Tell us about your job
I hand-paint and personalise canvases for all ages, but specifically babies and kids.

What appealed to you about your career choice?
I have always been creative, but this allows my design skills to come into play as well as my artistic skills.

How did you get into it (qualifications needed, experience etc.)?
I came up with the idea after seeing some similar canvases online, but they were very generic, I wanted mine to be specifically design for the theme of each child/room.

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Untitled design (22)Rachel explains what it’s like to work as a Teaching Assistant (TA) in a school.

Tell us about your job
I work as a specialist teaching assistant which means that I work on a 1:1 basis with children in a mainstream school who have statements. I work with children who have statements for their learning or physical needs.

What appealed to you about your career choice?
I enjoy working with children and I find the role rewarding. I think all children should be able to access education and should not be limited or excluded for any reason.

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Untitled design (23)We spoke to Donna who explains why she chose a career as a part-time nanny.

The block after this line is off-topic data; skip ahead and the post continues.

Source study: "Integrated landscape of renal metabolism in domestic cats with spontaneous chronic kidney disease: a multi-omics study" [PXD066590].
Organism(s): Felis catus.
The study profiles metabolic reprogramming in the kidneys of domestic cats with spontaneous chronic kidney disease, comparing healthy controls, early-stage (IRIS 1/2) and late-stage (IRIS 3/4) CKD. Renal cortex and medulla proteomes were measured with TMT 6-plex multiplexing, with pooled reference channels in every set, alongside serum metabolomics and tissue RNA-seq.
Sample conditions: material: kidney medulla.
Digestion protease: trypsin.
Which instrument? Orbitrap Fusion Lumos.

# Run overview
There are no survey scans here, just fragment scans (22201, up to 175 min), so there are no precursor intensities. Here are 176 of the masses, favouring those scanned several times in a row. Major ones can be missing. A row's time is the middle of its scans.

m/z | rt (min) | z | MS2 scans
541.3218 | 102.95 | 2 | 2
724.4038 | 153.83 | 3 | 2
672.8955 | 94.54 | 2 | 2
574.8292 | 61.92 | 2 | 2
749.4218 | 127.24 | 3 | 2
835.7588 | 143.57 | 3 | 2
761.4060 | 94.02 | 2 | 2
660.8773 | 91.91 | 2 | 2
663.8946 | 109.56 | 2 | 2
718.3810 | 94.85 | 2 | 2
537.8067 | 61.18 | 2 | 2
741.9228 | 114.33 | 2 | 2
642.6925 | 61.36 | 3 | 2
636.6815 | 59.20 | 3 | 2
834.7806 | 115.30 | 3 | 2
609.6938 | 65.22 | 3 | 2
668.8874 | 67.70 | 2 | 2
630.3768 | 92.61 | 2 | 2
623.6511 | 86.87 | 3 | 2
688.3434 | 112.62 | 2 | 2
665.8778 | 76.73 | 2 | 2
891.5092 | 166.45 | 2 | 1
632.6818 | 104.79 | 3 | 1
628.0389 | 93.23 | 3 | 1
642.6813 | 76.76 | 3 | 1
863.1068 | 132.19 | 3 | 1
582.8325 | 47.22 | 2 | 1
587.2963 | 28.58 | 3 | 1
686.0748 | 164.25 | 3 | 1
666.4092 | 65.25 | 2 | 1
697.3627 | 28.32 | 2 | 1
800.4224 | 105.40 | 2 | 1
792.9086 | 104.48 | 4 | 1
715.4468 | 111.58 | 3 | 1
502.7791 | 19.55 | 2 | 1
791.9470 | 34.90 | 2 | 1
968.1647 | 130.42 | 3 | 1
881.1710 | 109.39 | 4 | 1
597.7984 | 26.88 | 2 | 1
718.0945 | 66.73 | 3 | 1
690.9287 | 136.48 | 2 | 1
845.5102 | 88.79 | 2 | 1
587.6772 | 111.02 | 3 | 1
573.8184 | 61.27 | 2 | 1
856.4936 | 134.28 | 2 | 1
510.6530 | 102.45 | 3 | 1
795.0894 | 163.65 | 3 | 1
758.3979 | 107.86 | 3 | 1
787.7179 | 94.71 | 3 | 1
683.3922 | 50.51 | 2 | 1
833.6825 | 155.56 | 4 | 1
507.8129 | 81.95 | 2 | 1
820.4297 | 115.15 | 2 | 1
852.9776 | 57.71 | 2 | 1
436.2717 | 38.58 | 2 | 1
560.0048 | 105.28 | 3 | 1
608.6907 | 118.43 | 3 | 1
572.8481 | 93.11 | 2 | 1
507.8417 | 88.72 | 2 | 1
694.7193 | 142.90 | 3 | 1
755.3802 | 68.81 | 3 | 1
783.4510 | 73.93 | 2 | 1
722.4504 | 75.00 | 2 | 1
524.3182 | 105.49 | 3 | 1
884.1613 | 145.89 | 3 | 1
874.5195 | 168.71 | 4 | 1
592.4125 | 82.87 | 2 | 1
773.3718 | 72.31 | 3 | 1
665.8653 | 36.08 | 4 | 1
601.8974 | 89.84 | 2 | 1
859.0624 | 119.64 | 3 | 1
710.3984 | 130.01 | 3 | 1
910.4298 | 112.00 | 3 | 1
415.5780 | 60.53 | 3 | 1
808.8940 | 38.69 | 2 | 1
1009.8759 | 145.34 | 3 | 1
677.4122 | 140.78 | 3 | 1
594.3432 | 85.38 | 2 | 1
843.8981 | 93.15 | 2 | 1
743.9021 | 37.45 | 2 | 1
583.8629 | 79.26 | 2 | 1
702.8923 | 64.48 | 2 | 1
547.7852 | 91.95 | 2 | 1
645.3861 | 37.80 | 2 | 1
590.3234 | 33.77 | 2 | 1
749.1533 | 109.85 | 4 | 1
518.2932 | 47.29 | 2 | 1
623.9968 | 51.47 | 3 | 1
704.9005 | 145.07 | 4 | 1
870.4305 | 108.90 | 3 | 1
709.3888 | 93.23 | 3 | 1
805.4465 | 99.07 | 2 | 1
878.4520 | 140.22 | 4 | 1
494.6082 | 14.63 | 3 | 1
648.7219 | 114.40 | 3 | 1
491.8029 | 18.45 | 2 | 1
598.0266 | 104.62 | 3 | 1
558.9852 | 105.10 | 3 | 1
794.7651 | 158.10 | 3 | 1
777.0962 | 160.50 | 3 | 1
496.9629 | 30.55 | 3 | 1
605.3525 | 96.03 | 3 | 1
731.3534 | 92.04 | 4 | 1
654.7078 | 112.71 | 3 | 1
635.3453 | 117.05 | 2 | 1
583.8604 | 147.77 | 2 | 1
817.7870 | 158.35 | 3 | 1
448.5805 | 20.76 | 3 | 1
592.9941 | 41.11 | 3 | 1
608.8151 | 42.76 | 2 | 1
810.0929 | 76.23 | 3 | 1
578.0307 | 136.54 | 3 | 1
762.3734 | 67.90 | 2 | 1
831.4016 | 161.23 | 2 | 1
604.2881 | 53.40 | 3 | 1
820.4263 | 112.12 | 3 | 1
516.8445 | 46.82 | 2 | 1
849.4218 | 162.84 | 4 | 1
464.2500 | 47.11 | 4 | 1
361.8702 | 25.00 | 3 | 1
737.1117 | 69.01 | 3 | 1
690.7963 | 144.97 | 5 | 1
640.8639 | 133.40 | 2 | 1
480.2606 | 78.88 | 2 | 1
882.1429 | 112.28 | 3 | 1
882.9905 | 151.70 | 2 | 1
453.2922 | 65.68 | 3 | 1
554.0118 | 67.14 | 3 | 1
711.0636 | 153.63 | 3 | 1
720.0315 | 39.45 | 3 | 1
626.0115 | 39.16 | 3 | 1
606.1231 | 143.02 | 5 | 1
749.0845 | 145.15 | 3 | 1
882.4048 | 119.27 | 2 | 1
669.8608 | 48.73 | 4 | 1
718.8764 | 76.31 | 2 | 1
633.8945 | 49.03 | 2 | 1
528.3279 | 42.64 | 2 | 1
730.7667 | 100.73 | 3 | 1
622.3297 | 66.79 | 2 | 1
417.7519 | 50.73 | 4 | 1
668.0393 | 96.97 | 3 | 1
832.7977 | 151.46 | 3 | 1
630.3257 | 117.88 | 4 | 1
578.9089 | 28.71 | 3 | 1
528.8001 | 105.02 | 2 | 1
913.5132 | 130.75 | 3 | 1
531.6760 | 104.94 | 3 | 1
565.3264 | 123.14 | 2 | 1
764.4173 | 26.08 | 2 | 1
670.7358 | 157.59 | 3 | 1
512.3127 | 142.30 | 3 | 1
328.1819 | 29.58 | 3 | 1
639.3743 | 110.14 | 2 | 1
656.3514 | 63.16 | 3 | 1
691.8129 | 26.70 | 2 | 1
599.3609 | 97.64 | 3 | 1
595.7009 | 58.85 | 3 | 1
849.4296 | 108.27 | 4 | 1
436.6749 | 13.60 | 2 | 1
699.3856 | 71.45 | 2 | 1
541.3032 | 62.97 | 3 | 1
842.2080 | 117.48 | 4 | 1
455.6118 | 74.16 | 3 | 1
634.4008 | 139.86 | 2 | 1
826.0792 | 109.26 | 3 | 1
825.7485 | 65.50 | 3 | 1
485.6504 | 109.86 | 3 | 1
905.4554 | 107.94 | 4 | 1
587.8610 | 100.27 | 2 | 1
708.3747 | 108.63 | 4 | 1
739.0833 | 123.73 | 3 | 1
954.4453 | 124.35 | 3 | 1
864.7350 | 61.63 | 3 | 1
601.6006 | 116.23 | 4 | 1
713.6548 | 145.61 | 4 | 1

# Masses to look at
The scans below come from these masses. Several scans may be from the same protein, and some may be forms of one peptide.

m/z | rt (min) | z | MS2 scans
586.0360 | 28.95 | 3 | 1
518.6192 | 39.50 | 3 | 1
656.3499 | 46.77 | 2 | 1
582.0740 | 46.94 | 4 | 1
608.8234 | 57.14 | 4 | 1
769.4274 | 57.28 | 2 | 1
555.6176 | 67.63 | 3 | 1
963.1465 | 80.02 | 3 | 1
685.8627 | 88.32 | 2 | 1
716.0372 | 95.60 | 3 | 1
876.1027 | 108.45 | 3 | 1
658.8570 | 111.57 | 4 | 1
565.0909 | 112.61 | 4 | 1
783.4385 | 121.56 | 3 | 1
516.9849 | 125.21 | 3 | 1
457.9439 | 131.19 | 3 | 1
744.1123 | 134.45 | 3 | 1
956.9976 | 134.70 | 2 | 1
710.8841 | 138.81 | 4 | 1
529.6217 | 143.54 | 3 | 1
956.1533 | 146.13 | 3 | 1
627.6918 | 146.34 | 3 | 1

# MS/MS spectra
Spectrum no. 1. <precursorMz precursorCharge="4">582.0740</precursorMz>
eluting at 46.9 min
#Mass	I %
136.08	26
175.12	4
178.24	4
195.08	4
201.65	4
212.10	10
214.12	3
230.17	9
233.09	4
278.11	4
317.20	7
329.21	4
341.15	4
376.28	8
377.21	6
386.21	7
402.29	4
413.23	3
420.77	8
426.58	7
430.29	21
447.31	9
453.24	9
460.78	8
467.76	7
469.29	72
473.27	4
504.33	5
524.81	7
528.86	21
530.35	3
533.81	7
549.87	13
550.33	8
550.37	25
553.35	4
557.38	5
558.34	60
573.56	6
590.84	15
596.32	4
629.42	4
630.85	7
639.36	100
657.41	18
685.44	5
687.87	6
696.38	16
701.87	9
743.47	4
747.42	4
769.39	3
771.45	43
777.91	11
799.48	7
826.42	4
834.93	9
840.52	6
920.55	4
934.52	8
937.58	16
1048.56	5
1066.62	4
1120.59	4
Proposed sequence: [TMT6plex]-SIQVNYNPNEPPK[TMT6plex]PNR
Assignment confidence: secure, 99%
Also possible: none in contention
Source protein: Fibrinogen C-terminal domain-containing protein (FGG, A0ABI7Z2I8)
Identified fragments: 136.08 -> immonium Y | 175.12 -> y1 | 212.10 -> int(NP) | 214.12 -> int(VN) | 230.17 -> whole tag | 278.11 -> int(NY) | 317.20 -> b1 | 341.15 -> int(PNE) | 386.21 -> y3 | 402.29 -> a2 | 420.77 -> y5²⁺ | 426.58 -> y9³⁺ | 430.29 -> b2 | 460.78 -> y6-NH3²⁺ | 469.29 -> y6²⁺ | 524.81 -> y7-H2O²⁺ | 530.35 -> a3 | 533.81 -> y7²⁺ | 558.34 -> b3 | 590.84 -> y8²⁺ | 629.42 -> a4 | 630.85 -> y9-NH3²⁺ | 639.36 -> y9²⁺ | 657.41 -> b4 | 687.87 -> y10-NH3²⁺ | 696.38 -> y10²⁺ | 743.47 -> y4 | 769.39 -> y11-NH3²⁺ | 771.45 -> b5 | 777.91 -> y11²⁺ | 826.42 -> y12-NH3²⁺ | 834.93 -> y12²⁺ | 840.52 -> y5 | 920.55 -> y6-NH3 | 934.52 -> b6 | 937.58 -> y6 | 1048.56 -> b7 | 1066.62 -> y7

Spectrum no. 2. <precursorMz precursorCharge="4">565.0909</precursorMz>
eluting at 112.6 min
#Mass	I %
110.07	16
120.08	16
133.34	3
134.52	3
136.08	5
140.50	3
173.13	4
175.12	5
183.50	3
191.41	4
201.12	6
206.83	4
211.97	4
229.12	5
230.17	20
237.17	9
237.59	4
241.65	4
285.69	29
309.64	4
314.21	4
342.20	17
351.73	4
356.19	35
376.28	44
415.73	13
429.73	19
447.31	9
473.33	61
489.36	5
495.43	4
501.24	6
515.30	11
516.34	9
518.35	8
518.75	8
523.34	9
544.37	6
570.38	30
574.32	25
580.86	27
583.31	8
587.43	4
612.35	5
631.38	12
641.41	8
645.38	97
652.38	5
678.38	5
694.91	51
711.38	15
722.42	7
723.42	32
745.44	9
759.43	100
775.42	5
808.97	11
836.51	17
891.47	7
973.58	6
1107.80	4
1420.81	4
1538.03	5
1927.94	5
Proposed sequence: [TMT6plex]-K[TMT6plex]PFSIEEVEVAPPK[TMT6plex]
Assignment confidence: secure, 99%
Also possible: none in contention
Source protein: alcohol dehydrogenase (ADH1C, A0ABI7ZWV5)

Tell us about your job
I’m a Part-time Nanny

What appealed to you about your career choice?
I always wanted to work with children but didn’t get into it until I was 25 when I got a job as a trainee nursery nurse in a nursery.

How did you get into it (qualifications needed, experience etc.)?
I trained on the job and gained my level 3 qualification after 18 months of being in the role. I continued working in the nursery for 4 1/2 years until I left to go on maternity leave to have my son.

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Untitled design (24)We caught up with Cat who is a Marketing Manager for Matched Betters. Cat tells us what it’s like to do her job.

What appealed to you about your career choice?